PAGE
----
A Lengthy Interview with Aubrey de Grey of the SENS Research Foundation

I would hope that by now Aubrey de Grey needs no introduction to the Fight Aging! readership. He is the co-founder of the Methuselah Foundation and SENS Research Foundation, originator of the SENS rejuvenation research programs, and tireless advocate for greater investment into the scientific foundations of near-future radical life extension. While history never depends on any single individual, it is hard to envisage the first decades of this century in aging research without the presence of de Grey and the broad network of allies surrounding his work. Given the sorry state of the research community prior to de Grey, it needed the entry of outsiders willing to kick shins and push the agenda of intervention in aging. Absent that forcing function, progress towards the treatment of aging as a medical condition would have continued to be missing in action, suppressed by the leaders of the scientific and funding institutions.

But this is old news now. Our community of advocates, scientists, and other parties interesting in living longer, healthier lives through medical science is growing apace. Many of the newcomers missed out entirely on the long years of bootstrapping a movement; being told that rejuvenation was neither plausible or possible; being treated as a strange, fringe concern by the media. (Frankly, I've always thought that it is the people who claim to want to age and die on a schedule who need to explain themselves - but sadly there is no status quo so odd or so terrible that it will go unaccepted and undefended). That rejuvenation is possible and plausible is now evident, based on the advent of senolytic therapies to selectively remove senescent cells. The naysayers are much less vocal than they were five or ten years ago, silenced by the progress of applied science.

Thus, having climbed a mountain and found a great many new friends along the way, we must now turn to the next mountain. More climbing is the prize for having climbed such a long way already. Looking ahead, there is still much to build, technologies fundamental to human rejuvenation that can be described in detail but are not yet complete in the laboratory. There are many people in the world at large still to convince that rejuvenation is a real near term prospect. The initially expensive therapies must be crushed down in cost. The initially cheap therapies must be widely distributed. There is an yet industry to build, one that will grow to become the majority of all medicine later in this century.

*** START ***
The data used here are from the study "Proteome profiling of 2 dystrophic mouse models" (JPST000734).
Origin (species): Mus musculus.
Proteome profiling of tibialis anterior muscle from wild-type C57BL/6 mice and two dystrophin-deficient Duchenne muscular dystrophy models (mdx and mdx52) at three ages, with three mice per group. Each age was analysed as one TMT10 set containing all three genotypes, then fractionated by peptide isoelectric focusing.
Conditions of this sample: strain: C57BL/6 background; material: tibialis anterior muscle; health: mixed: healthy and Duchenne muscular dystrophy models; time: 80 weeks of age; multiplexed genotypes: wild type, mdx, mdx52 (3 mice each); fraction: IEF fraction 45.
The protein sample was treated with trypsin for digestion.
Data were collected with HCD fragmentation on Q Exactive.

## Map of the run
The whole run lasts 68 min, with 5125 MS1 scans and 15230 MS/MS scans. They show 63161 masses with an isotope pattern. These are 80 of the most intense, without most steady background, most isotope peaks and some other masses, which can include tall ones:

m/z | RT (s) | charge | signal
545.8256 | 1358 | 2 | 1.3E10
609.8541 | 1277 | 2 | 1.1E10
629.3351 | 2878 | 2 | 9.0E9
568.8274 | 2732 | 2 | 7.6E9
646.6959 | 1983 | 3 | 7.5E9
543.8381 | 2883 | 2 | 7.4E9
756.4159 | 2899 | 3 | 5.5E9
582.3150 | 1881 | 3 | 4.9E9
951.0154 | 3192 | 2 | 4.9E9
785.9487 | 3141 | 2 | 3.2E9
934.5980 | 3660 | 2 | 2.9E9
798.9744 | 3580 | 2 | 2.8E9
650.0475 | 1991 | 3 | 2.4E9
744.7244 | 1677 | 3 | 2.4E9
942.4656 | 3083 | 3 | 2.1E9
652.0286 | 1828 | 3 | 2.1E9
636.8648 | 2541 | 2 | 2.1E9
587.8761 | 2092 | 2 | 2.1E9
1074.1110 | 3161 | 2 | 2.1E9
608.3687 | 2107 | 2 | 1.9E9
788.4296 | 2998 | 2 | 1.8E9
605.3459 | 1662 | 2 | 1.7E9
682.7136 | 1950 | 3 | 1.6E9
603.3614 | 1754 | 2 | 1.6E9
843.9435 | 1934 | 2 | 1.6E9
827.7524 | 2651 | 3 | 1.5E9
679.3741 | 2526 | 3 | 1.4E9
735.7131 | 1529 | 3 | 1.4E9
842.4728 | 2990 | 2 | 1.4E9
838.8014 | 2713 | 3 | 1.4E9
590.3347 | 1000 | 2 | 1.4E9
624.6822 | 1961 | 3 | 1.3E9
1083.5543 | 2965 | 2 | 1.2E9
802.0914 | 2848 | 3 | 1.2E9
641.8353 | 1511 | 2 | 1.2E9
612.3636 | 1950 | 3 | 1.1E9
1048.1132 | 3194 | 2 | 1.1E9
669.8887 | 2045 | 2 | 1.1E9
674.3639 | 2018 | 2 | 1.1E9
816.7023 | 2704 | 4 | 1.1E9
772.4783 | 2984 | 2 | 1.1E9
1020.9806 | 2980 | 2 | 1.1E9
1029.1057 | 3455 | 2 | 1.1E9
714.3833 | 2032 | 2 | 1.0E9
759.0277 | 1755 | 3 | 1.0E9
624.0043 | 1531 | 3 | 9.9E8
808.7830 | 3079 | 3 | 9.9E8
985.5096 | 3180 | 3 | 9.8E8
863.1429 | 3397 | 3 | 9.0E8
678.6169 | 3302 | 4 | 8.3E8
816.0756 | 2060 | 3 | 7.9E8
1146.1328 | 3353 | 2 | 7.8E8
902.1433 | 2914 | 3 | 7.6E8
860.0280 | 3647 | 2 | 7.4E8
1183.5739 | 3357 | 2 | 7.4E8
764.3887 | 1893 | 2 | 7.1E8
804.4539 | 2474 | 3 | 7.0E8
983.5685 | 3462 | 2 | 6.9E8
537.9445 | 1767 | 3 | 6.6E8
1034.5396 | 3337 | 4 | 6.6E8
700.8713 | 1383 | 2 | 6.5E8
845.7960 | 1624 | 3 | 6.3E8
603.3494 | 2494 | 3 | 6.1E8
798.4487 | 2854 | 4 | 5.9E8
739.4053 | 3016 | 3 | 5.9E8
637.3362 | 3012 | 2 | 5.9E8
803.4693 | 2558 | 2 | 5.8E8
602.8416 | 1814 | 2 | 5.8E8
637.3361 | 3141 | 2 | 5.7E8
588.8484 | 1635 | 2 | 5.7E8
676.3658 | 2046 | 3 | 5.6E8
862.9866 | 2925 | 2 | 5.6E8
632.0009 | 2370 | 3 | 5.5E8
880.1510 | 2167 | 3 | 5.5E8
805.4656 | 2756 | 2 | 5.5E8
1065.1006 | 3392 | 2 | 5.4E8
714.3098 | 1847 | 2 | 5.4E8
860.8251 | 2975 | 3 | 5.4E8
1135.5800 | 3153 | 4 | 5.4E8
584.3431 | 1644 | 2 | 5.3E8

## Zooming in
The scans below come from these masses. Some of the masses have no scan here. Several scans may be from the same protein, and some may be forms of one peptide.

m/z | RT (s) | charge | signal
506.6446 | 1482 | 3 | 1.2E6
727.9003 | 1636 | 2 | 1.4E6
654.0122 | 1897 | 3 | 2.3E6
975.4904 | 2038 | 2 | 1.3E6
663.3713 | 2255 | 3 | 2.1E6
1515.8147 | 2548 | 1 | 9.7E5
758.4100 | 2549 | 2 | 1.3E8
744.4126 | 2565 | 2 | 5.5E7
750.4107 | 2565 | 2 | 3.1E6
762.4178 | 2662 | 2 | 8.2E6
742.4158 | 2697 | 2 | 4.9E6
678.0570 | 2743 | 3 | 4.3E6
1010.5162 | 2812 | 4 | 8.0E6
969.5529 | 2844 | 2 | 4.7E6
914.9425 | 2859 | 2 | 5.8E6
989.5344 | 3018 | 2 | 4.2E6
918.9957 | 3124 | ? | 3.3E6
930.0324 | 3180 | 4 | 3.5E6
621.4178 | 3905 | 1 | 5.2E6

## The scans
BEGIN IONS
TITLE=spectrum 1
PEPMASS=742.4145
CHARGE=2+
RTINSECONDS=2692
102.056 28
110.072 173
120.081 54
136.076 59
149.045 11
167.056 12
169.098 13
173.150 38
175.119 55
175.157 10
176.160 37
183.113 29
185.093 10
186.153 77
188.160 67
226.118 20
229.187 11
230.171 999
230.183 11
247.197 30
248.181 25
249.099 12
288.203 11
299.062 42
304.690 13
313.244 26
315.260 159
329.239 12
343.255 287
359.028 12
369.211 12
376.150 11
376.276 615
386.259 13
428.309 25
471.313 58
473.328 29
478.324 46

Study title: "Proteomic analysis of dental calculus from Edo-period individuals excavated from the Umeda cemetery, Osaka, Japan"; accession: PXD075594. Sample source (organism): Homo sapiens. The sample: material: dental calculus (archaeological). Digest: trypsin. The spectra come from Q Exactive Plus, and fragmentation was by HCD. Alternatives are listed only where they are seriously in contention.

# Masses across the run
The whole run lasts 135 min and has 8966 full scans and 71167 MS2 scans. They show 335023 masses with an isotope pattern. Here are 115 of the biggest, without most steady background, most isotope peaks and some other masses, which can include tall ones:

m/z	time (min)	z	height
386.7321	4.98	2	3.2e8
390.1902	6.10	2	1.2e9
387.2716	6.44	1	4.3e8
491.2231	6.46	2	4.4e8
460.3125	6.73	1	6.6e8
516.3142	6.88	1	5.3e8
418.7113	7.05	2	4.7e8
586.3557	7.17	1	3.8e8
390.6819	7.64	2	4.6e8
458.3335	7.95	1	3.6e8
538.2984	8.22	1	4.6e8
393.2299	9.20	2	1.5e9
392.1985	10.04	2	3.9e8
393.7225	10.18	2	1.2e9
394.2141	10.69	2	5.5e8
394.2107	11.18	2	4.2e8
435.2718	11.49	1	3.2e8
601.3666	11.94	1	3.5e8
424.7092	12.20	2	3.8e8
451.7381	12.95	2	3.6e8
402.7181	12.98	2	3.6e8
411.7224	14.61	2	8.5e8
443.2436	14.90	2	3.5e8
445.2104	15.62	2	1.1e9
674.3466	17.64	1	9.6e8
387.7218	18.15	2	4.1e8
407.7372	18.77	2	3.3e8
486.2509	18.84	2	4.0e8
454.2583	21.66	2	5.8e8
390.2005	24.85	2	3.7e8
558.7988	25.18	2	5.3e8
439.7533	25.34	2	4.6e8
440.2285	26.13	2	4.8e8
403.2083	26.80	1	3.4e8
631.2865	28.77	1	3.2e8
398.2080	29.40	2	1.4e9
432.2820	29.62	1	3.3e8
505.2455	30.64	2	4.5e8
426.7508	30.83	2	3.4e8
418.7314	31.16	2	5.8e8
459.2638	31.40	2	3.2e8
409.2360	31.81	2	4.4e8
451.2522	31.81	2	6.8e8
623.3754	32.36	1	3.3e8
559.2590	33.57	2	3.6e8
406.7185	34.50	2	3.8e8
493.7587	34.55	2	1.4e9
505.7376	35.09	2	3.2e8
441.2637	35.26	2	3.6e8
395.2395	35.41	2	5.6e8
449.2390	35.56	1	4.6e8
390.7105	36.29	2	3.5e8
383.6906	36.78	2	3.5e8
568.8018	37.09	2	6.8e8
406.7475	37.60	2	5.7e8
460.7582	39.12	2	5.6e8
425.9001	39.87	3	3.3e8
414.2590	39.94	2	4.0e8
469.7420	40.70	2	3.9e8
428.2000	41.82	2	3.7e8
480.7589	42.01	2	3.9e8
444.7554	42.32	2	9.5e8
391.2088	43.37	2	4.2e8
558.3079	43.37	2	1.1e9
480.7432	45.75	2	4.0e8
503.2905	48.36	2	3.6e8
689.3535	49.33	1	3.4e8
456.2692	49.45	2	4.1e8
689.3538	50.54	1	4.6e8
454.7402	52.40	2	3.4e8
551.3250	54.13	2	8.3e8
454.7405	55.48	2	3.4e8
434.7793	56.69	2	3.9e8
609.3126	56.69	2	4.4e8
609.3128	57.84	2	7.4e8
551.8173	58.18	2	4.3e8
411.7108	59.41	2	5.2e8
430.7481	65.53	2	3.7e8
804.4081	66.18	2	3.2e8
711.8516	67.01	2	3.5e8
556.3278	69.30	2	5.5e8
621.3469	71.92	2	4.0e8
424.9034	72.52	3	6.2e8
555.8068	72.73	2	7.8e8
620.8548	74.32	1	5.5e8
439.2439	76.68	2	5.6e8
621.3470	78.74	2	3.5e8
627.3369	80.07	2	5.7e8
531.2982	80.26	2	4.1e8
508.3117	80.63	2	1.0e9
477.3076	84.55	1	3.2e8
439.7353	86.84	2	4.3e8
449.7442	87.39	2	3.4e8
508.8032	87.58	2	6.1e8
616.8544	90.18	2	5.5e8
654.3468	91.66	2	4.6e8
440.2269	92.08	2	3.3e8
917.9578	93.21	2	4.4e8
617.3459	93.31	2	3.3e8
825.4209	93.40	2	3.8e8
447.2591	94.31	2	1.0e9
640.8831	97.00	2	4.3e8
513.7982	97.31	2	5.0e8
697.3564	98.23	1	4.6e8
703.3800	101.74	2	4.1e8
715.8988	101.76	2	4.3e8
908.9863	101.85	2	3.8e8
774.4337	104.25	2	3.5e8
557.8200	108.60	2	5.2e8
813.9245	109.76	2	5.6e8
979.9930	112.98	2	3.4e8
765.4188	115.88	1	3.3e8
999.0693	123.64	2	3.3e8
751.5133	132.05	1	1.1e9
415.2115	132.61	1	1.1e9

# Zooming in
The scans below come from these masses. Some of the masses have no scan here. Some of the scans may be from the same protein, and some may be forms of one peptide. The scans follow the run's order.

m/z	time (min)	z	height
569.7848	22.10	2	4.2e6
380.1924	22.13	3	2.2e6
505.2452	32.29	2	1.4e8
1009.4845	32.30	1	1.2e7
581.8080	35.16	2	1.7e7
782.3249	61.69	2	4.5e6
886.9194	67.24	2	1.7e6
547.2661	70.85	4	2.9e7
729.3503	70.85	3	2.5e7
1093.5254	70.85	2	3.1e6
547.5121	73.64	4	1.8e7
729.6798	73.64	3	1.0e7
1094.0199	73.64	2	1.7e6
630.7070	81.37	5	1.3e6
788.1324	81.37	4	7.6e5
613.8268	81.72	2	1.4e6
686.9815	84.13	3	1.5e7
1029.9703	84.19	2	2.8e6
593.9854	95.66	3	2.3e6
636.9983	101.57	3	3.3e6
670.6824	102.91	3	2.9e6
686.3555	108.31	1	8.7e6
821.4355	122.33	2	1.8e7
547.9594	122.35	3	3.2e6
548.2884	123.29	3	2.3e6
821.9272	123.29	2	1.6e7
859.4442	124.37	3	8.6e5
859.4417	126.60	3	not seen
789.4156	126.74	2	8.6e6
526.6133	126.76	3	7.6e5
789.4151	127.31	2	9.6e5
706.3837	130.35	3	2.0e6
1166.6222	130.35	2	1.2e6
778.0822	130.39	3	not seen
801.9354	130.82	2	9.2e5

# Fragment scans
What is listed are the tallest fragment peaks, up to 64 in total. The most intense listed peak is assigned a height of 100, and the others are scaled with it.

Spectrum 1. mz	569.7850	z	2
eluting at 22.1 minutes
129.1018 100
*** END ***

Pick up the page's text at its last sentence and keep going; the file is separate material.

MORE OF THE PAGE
Dr. Aubrey de Grey - SENS Research Foundation

Do you think there are disproportionately many people from computer science in aging research these days?

There are a lot, and there are lots of people who are supporting it. Most of our supporters are, in one way or another, people from computer science or from mathematics, engineering, or physics. I think the reason why that has happened is actually very similar to the reason why I was able to make an important contribution to this field. I think that people with that kind of background, that kind of training, find it much easier to understand how we should be thinking about aging: as an engineering problem. First of all, we must recognize that it is a problem, and then we must recognize that it is a problem that we could solve with technology. This is something that most people find very alien, very difficult to understand, but engineers seem to get it more easily.

Can you give a bit more background on when you founded SENS and what SENS is?

The year in which I switched fields from computer science properly is probably 1995. For the next five years, I was basically just learning. The big breakthrough came in the summer of 2000 when I realized that comprehensive damage repair was a much more promising option then what people had been doing before. Since then, it has been a matter of persuading people of that. There were a few years when I was just ignored and people thought I was crazy and didn't think I made any sense. Then, gradually, people realized that what I was saying was not necessarily crazy. Some people found it threatening, so in the mid-2000s, I had a fair amount of battles to fight within academia. That's normal; that's what happens with any radical new idea that is actually right, so that happened for a while. This decade, it's been rather easier. We founded the SENS Research Foundation; we've started getting enough donations into the SENS Research Foundation to be able to do our own research, both within our own facilities as well as funding research at universities and institutes. Gradually, this research had moved far along enough that we could publish initial results. Over the past two or three years, we've been able to spin off a bunch of companies that we have transferred technology to so that they can actually attract money from investors.

Why do so few people have a sense of urgency that we need to do everything possible to combat aging within our lifetimes and not centuries to follow?

There are two answers to that. The David Botstein answer, the Calico answer, is that they just don't understand the idea of knowing enough. People who work on basic science understand how to find things out, but that's all they understand. For them, the best questions to work on are the questions whose answers will simply create new questions. Their purpose in life is to create new questions rather than to use the answers for a humanitarian benefit. They don't object to humanitarian benefit, but they regard it as not their problem. You can't change that. Botstein is a fantastic scientist, but he's in the wrong job at Calico.